If you need an electric "buzz through" strike, TSS advises going with a HES-5000 in most cases. (There are similar HES strikes for other styles of doors, such as those with panic bars).
Given the weight of ballistic doors, you need a continuous hinge for long-term operability and durability. This also has the added bonus of being much harder to breach by force.
TSS favors a continuous geared hinge because it offers the best long-term value. That said, TSS can design a door to use a continuous pin-and-barrel hinge instead if that's preferred.
TSS recommends LSDA surface-mounted door closers. These adjustable closers are already standard in many non-ballistic commercial applications. They've proven quite adept at handling the added weight of a ballistic door, making them easier to operate on a daily basis. According to Jeremy Grunn, "you can adjust them so a little old person can open a 400-pound door with ease."
LSDA closers are available in several models, including concealed closers. While the surface mount is the standard solution, TSS often installs LSDA concealed models, notching them into ballistic doors.
TSS suggests "light-duty" LSDA closers for Level 1 and 2 doors and heavy-duty closers for doors rated at UL Level 3 and above. When accessibility or ADA compliance are issues, TSS can help you select an appropriate push-button surface-mounted auto-opener that will be able to handle the added weight of a ballistic door.
Auto-closers (like those seen in grocery stores) are usually not recommended for ballistic doors. The motors and gearing for most auto-closer models on the market today simply are not designed to handle the weight of a ballistic door.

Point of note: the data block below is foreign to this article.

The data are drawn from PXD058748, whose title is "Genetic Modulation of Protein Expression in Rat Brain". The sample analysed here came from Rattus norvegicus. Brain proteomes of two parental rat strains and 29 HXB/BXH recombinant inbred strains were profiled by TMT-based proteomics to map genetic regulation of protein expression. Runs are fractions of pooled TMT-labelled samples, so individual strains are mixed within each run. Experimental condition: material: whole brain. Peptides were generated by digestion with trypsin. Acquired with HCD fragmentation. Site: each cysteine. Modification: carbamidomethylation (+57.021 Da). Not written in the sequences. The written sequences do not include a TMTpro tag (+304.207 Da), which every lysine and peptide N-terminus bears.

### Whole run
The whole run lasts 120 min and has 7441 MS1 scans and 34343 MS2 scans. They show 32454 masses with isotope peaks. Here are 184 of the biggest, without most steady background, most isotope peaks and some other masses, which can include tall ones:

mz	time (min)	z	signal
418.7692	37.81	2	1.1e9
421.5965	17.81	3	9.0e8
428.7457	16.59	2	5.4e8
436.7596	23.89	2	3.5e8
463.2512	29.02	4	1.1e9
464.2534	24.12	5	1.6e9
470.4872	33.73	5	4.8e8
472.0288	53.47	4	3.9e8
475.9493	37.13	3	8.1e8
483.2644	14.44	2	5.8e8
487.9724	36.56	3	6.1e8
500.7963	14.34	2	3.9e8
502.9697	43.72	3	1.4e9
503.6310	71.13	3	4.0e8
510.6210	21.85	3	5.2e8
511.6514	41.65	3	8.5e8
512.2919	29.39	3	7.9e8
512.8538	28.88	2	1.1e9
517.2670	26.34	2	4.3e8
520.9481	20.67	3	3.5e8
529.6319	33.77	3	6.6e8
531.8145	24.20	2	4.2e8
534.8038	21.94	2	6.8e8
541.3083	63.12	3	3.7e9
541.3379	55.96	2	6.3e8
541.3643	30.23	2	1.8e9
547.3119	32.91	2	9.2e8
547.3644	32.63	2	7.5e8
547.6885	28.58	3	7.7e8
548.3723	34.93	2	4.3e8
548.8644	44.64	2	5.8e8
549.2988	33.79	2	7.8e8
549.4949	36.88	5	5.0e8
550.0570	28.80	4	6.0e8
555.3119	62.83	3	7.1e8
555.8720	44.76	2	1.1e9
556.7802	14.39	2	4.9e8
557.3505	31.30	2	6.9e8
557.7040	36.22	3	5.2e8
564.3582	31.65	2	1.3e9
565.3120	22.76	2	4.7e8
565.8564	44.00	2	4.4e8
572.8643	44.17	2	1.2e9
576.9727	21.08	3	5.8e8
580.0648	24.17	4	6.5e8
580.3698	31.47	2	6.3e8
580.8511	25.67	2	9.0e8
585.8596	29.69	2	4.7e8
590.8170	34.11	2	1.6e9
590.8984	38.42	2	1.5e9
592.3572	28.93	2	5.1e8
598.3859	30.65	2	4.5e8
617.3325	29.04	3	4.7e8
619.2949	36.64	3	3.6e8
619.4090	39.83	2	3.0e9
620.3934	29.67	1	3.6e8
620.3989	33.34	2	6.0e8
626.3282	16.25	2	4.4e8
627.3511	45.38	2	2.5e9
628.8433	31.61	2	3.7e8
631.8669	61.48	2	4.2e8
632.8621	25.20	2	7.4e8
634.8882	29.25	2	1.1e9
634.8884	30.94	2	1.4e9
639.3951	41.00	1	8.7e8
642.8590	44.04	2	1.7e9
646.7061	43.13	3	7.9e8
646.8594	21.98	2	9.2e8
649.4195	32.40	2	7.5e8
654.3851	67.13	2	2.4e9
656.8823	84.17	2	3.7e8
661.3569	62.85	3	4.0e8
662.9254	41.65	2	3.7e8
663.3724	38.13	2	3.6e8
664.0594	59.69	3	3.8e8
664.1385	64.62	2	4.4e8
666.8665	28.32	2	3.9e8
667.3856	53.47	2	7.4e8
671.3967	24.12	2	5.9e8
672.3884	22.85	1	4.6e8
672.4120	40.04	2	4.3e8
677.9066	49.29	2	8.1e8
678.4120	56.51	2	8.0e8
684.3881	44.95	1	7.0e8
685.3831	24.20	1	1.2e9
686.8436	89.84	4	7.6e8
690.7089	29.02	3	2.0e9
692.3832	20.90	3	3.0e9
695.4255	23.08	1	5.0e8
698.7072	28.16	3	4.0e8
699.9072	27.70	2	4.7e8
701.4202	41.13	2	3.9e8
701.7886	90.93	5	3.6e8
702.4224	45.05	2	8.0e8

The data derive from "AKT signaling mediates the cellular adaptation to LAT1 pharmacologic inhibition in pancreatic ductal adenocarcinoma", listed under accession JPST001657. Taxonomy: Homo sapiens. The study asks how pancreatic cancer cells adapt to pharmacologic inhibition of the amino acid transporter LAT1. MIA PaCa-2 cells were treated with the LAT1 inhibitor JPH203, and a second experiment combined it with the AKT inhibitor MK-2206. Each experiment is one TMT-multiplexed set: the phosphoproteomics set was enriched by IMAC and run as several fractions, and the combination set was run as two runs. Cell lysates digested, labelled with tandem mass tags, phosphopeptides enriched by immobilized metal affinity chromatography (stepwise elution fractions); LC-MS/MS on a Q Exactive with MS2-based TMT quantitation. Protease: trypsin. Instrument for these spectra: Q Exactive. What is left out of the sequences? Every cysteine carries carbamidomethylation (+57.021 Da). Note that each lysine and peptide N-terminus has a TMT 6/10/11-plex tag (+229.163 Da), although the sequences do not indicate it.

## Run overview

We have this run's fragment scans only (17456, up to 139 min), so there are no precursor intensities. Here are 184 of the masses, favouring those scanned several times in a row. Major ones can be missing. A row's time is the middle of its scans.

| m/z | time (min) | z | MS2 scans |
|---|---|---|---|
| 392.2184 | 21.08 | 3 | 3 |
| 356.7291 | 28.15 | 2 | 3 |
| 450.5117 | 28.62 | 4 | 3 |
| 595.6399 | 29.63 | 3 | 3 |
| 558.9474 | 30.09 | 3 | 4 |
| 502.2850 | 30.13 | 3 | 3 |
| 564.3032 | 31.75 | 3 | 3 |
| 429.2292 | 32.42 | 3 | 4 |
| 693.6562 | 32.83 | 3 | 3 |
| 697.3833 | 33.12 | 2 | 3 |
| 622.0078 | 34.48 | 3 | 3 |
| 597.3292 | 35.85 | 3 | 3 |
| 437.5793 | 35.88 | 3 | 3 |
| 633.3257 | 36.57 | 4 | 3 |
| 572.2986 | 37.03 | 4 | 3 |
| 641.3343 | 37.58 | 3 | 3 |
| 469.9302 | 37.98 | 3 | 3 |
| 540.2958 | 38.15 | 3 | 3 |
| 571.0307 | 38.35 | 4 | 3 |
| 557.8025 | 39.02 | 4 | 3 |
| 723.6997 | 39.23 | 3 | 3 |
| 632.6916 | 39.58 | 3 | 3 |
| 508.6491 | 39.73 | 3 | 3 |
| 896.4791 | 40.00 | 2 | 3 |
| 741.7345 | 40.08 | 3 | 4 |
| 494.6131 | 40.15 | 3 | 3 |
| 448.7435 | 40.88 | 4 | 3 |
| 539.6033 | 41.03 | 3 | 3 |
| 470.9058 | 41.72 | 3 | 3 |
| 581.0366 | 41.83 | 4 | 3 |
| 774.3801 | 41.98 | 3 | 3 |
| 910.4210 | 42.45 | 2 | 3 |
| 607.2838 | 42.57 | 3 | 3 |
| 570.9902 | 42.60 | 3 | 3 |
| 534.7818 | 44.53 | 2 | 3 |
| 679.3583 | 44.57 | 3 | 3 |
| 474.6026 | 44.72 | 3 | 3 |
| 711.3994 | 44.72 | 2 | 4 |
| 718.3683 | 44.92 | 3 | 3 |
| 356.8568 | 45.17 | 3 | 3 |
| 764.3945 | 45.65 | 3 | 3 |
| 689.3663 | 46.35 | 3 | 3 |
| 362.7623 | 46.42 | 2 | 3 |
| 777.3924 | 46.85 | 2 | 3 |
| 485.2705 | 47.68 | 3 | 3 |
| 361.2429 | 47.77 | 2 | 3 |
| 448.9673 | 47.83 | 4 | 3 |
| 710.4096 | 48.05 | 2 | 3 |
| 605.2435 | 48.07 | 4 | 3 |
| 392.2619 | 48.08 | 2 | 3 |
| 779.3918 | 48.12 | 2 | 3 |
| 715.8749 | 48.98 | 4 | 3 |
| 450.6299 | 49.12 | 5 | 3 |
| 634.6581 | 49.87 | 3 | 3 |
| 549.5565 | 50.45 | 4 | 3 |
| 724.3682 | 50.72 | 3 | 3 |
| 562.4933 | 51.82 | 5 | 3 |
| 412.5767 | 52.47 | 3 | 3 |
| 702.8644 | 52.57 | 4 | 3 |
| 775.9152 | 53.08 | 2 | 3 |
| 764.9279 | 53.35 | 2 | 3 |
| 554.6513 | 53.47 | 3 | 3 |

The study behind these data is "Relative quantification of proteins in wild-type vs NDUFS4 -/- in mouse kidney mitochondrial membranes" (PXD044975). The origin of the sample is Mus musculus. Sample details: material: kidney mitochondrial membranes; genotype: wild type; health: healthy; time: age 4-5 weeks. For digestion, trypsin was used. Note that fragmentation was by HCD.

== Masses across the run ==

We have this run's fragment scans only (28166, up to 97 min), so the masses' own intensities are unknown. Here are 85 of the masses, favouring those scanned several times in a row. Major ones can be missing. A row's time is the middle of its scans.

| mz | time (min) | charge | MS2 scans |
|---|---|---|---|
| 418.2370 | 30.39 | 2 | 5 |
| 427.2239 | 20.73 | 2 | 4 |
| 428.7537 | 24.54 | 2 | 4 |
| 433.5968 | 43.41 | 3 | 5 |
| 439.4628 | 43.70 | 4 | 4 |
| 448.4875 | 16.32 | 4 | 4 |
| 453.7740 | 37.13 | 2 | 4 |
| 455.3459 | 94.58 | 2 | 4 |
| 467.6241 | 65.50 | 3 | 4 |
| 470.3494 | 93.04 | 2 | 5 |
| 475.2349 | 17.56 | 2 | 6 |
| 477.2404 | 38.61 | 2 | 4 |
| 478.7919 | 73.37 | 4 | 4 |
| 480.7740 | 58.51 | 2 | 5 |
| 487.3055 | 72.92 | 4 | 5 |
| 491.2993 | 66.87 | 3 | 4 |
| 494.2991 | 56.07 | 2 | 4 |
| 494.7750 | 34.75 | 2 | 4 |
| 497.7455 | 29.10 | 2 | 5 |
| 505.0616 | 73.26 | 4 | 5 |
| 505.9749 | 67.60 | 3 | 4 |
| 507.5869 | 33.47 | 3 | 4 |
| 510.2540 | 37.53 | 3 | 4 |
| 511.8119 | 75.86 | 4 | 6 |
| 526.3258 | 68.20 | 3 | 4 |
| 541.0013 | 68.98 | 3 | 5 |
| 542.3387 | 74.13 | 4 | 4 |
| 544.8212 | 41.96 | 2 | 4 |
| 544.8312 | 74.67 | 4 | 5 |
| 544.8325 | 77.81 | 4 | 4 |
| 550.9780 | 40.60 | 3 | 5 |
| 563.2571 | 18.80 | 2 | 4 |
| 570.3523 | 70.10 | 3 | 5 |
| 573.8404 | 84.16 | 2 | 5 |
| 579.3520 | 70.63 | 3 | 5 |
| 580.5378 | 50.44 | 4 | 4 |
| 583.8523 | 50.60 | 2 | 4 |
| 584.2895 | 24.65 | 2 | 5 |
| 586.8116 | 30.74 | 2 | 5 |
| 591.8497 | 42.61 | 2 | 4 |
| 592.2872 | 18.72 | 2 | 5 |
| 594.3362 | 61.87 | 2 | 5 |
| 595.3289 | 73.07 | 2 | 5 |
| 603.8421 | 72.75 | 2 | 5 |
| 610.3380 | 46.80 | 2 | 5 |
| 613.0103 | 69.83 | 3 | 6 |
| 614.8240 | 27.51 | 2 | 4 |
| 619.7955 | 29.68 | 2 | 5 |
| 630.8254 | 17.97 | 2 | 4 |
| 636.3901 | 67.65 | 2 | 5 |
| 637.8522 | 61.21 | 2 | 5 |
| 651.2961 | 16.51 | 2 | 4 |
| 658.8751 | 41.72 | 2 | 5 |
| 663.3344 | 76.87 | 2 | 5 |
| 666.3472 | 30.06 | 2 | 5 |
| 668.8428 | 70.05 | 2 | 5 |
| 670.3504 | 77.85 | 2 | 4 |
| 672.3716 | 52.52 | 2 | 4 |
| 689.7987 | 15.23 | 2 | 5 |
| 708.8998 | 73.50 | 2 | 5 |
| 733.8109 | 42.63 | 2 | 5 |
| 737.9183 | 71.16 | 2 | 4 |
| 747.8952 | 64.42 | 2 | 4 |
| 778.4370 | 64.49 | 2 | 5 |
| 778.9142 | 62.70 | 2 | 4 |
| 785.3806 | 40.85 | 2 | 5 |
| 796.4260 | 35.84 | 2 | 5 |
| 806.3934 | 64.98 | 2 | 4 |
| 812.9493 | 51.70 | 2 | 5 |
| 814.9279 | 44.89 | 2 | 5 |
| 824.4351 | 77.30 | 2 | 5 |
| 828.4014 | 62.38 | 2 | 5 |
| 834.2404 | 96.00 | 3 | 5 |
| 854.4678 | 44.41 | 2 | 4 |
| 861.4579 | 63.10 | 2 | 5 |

Push Bar/Panic Bar
Push bars can get a little tricky. This is especially the case with "store-front"-type ballistic doors, as the width of the door's aluminum stiles affect what types and styles of push bar you can use.
But even on solid doors, a push bar presents challenges, as it necessarily interacts with all of the door's systems (e.g., closers, auto-openers, dummy or electric strikes, etc.)
Expert Advice for Optimal Functionality
“The most important thing," Jeremy concludes, "is to understand how the door is going to function. How is it going to open? How is it going to lock? Do people need to be buzzed in? Do you need wire run through the frames or through the doors? Do you need a panic bar? If we can answer those questions, then we can dig into details: Does it need to be electrified? Are you going to need to scan a card to get in? If you’ve established the basics, we’ll make sure the hardware spec will work together. If it doesn’t, we’ll have suggestions.”
On every job, TSS draws from their extensive experience with custom ballistic doors and a team adept at creating entirely new solutions for an evolving threat landscape. You can contact our ballistic security experts today to discuss a project that's on the horizon or get help solving a specific security problem right now.